Sam’s Post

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Samantha Sleva is a former colleague of Mike’s. She worked for him for the entire 2011/2012 academic school year. And though we only got to spend one short year in Italy with her, she instantly became part of our family and always will be. One of my favorite Sam memories is coming home after a date night while she was babysitting with another colleague to the two of them sitting on the couch with bowls full of popcorn watching our unedited wedding video. I think we walked in while they were on hour 5! We miss you, Sam, and can’t wait to visit again in Chicago. Thanks so much for sharing the impact Annie had on you. We are also forever grateful for the impact you’ve had on all three Beazleys. Sending love from your other home! Please come back soon!

I met Annie Beazley in August of 2011 when she was just 4 months old. I was preparing for a year abroad working as a Student Life Assistant at the John Felice Rome Center, where Annie calls home. I was certain that this year of work would be transformative, I just didn’t know at that point that this little one would play such a role in that transformation. I knew very little about Down Syndrome before meeting Annie, and I will admit that I was very ignorant about it. That’s why I think this blog is such an important tool. It has the power to show the world that Down Syndrome isn’t that different, and it has the power to share the sunshine that Annie brings to so many people. 

When students walk through the green gates of the JFRC, they expect that they will learn from their travels, their experiences, hopefully their classes, and from the Eternal City itself. However, what most people don’t expect is how much they will learn from the Beazley family. Here are a few of the biggest lessons I’ve learned from Annie and the Beazleys in the short year that I spent with them:

1. Celebrate the small victories. There was nothing sweeter than when Annie would master a new trick, or learn a new word in sign language. We would always celebrate with cheers and “brava’s”. Every tiny victory was the next step to something greater, and I think its important for us all to remember how important the little things are in life. If you can find pleasure in the simple joys, it makes life that much sweeter.
2. Sometimes the most difficult times can be the greatest blessings. Colleen has shared how difficult it was learning of Annie’s diagnosis when she was born, and I feel comfortable addressing it here because I know its something she has and would share with anyone who asks. Many of Colleen’s blog posts this month have been about the importance of positivity. October 15th’s blog post was spot-on in my opinion. Just because something is difficult, doesn’t mean its a bad thing. In fact, every difficult moment in my life has made me better for it. If we didn’t have those moments, the good ones wouldn’t be so sweet, and you can’t grow if you’re not challenged.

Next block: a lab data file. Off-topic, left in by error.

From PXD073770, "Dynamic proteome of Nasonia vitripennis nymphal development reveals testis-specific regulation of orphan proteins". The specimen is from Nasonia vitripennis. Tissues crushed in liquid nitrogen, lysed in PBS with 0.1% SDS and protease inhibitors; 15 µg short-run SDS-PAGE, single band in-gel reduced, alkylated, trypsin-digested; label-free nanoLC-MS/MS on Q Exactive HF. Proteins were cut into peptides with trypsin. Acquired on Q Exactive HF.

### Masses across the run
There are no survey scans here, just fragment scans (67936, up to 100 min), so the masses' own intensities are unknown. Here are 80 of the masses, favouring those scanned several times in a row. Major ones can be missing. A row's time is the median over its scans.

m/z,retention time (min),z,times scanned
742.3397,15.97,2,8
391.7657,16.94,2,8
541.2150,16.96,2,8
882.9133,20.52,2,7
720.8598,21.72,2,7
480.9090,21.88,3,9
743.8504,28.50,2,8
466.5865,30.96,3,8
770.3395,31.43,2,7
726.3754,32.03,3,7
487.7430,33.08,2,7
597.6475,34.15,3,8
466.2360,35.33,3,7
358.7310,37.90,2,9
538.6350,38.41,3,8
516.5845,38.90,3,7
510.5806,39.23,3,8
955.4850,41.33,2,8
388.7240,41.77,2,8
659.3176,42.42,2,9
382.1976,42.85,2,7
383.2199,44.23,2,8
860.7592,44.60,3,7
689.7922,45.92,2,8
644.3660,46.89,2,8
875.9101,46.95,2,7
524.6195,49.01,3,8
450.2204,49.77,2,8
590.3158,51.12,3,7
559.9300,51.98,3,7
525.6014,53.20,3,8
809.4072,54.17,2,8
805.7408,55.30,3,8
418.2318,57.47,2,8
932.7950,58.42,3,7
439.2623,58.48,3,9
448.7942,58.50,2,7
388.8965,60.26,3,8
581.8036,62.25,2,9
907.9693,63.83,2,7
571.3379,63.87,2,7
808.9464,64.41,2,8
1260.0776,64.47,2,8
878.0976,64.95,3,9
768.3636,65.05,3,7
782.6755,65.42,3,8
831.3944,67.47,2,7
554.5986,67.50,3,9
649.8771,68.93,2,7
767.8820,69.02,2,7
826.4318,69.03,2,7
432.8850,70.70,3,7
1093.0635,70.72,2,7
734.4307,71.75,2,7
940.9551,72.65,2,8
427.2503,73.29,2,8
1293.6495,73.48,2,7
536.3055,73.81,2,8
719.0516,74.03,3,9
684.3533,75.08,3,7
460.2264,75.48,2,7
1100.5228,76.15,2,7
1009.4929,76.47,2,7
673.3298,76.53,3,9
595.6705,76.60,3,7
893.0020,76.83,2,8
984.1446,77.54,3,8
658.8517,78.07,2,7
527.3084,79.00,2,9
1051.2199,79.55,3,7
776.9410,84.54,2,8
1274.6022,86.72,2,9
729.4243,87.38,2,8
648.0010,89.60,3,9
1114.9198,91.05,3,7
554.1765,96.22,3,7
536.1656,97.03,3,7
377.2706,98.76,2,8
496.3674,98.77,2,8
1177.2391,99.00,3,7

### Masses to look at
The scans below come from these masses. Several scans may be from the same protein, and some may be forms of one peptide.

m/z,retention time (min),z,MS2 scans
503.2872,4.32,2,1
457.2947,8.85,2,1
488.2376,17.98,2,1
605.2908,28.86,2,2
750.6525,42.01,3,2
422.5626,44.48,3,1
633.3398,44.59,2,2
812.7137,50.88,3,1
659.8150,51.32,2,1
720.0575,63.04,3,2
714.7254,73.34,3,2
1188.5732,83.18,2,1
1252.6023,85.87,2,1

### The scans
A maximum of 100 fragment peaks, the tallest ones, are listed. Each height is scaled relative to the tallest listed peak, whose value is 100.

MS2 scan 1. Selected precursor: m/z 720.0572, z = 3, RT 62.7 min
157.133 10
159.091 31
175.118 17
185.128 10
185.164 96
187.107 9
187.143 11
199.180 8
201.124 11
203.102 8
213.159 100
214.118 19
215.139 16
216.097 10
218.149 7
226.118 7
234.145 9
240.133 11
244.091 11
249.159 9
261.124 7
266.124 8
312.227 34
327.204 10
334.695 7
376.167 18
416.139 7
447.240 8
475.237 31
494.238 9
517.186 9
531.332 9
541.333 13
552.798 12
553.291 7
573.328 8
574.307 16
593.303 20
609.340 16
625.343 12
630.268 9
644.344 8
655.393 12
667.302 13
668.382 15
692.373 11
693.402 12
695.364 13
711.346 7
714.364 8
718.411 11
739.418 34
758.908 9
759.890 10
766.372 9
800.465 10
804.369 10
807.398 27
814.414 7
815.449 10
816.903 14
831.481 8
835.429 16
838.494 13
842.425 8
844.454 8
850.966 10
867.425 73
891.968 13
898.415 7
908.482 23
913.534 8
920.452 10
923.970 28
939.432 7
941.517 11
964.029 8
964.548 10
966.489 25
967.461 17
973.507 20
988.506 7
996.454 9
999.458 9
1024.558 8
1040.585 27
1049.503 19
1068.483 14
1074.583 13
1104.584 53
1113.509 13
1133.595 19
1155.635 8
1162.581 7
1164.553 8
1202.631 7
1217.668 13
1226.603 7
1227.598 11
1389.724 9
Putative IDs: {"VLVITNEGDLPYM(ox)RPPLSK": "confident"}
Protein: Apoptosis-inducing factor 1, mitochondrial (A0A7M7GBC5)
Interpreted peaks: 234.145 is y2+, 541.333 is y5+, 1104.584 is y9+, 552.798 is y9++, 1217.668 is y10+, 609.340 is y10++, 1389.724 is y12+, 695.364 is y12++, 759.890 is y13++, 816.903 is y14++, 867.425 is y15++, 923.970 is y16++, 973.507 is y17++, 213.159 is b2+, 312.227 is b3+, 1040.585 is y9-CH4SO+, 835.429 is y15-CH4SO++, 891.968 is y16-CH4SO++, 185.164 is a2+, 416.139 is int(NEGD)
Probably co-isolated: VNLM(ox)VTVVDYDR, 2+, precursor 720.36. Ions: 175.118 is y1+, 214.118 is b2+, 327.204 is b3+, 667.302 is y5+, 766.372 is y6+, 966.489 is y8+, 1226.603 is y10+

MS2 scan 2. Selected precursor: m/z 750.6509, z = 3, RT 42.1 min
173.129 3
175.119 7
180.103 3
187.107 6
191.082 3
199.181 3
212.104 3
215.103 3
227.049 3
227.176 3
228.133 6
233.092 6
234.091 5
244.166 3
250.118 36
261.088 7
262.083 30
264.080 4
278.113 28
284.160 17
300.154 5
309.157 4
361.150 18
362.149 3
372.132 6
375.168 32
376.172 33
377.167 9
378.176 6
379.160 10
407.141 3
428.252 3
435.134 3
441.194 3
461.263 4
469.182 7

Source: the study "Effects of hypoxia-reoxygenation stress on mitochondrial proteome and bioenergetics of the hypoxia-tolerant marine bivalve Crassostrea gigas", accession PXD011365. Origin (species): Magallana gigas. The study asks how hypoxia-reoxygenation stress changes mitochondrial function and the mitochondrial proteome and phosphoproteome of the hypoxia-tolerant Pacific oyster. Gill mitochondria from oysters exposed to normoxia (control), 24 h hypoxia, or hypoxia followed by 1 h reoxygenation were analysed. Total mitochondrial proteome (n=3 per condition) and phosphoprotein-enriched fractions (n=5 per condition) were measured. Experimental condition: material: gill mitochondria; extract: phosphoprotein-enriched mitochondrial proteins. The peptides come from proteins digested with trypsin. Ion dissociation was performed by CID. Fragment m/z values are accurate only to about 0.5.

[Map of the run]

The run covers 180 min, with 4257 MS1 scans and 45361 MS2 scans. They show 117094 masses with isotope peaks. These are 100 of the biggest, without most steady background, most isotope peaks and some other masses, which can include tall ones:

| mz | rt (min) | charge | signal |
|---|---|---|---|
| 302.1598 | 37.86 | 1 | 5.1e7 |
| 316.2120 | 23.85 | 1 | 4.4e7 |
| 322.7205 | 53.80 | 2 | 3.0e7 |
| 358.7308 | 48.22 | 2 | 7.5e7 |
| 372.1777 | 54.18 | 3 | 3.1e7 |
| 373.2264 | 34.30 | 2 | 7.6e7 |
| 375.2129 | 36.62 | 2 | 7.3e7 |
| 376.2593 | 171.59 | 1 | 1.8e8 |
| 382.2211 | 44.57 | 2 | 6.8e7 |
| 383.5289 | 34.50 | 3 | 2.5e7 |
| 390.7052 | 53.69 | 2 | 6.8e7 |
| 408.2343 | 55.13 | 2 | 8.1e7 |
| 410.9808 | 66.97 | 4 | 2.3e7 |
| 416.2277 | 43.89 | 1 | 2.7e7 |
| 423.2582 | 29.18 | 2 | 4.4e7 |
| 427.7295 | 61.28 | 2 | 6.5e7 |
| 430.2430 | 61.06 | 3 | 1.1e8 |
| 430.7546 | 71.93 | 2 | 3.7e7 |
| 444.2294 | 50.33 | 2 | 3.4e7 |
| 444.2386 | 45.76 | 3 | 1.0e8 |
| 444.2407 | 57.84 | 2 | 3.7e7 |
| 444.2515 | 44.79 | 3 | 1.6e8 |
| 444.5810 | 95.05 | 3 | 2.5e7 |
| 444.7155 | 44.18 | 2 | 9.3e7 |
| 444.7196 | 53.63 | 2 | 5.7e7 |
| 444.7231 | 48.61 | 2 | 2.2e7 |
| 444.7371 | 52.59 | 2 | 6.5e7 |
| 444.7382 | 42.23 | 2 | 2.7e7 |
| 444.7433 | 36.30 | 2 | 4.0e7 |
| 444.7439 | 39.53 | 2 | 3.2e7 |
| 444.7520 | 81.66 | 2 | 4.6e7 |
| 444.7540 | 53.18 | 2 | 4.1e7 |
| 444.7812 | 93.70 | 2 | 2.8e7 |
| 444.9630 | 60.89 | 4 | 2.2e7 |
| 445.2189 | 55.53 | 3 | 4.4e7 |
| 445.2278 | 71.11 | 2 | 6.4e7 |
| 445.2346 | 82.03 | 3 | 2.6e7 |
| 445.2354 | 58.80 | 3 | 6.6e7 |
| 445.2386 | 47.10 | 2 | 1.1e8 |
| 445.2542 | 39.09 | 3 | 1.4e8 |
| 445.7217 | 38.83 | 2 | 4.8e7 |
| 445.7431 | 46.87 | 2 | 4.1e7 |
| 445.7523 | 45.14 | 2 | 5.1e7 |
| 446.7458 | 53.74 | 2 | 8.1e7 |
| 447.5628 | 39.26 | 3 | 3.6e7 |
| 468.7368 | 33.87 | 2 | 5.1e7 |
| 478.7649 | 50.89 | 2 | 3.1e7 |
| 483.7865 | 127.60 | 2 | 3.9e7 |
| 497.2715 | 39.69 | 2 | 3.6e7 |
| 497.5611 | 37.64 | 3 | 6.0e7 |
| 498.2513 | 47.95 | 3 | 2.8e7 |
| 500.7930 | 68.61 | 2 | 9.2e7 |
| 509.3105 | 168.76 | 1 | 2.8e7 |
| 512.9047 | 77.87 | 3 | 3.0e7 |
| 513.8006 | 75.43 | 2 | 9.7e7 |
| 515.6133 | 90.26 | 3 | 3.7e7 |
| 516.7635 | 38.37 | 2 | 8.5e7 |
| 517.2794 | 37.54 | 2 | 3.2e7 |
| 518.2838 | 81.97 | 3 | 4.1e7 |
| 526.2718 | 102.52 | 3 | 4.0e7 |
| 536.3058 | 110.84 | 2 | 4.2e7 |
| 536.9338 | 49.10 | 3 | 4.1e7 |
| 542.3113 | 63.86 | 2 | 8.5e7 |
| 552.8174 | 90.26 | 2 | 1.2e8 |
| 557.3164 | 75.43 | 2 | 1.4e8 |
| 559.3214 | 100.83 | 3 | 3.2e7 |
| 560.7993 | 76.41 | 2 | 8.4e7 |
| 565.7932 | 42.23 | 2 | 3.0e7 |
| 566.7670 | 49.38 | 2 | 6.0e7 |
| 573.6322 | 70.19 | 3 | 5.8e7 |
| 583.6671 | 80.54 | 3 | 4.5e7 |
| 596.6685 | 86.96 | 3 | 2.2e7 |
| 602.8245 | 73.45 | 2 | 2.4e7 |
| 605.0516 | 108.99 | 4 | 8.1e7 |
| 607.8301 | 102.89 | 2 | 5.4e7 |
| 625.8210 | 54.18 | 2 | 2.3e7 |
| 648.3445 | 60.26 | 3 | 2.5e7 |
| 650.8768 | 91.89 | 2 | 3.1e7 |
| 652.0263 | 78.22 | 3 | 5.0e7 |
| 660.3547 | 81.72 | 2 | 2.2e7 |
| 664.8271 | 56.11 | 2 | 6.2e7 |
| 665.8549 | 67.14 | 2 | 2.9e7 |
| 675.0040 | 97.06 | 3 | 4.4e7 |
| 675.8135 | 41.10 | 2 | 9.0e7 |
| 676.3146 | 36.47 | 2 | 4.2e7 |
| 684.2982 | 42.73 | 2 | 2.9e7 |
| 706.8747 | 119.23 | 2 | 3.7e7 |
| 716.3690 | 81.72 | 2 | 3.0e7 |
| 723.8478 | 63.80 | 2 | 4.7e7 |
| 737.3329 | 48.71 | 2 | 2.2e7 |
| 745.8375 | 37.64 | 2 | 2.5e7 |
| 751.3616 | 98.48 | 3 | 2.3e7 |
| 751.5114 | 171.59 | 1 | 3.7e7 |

3. Have high expectations for the ones you love. I know that Mike and Colleen let Annie reach her milestones at her own pace, but that doesn’t mean they don’t have the highest of expectations for her. It is through this that she has already achieved such great things! Like any little one, Annie can be stubborn sometimes, but Colleen is always there to make sure that Annie is doing her therapy, always teaching her new signs, and making sure that she is challenged to keep growing and learning. I’ve never seen Colleen or Mike feel any limits to Annie’s potential, and that has been the greatest attitude to witness. I know that this is not always easy, but that’s why point number two is so important! What I’ve learned the most from this little one and her amazing parents is the power of support. There are so many children who don’t feel like they can reach their potential because no one believes that they can (and I’m not limiting this to individuals with Down Syndrome). One of my favorite quotes is from Dr. Suess – “If you judge a fish on its ability to climb a tree, it will go its whole life believing its stupid.” Everyone has their own potential to reach, and I hope that everyone can learn from this wonderful family that anything is possible with some support, a little tough love, and a positive attitude. I’m quite far off from having children of my own, but I know that this will be a lesson I carry with me when I become a parent one day.
Learning about Down Syndrome has changed my outlook on so many things! It has especially made me realize that Down Syndrome is NOT THAT DIFFERENT! Honestly, most of the time, I didn’t even think about it. That’s why awareness is so important. I feel blessed to have met the Beazleys and to be part of Annie’s life. I am certain that she and her parents will continue to inspire the students who pass through the green gates of the JFRC, and I can’t think of better role models for young people.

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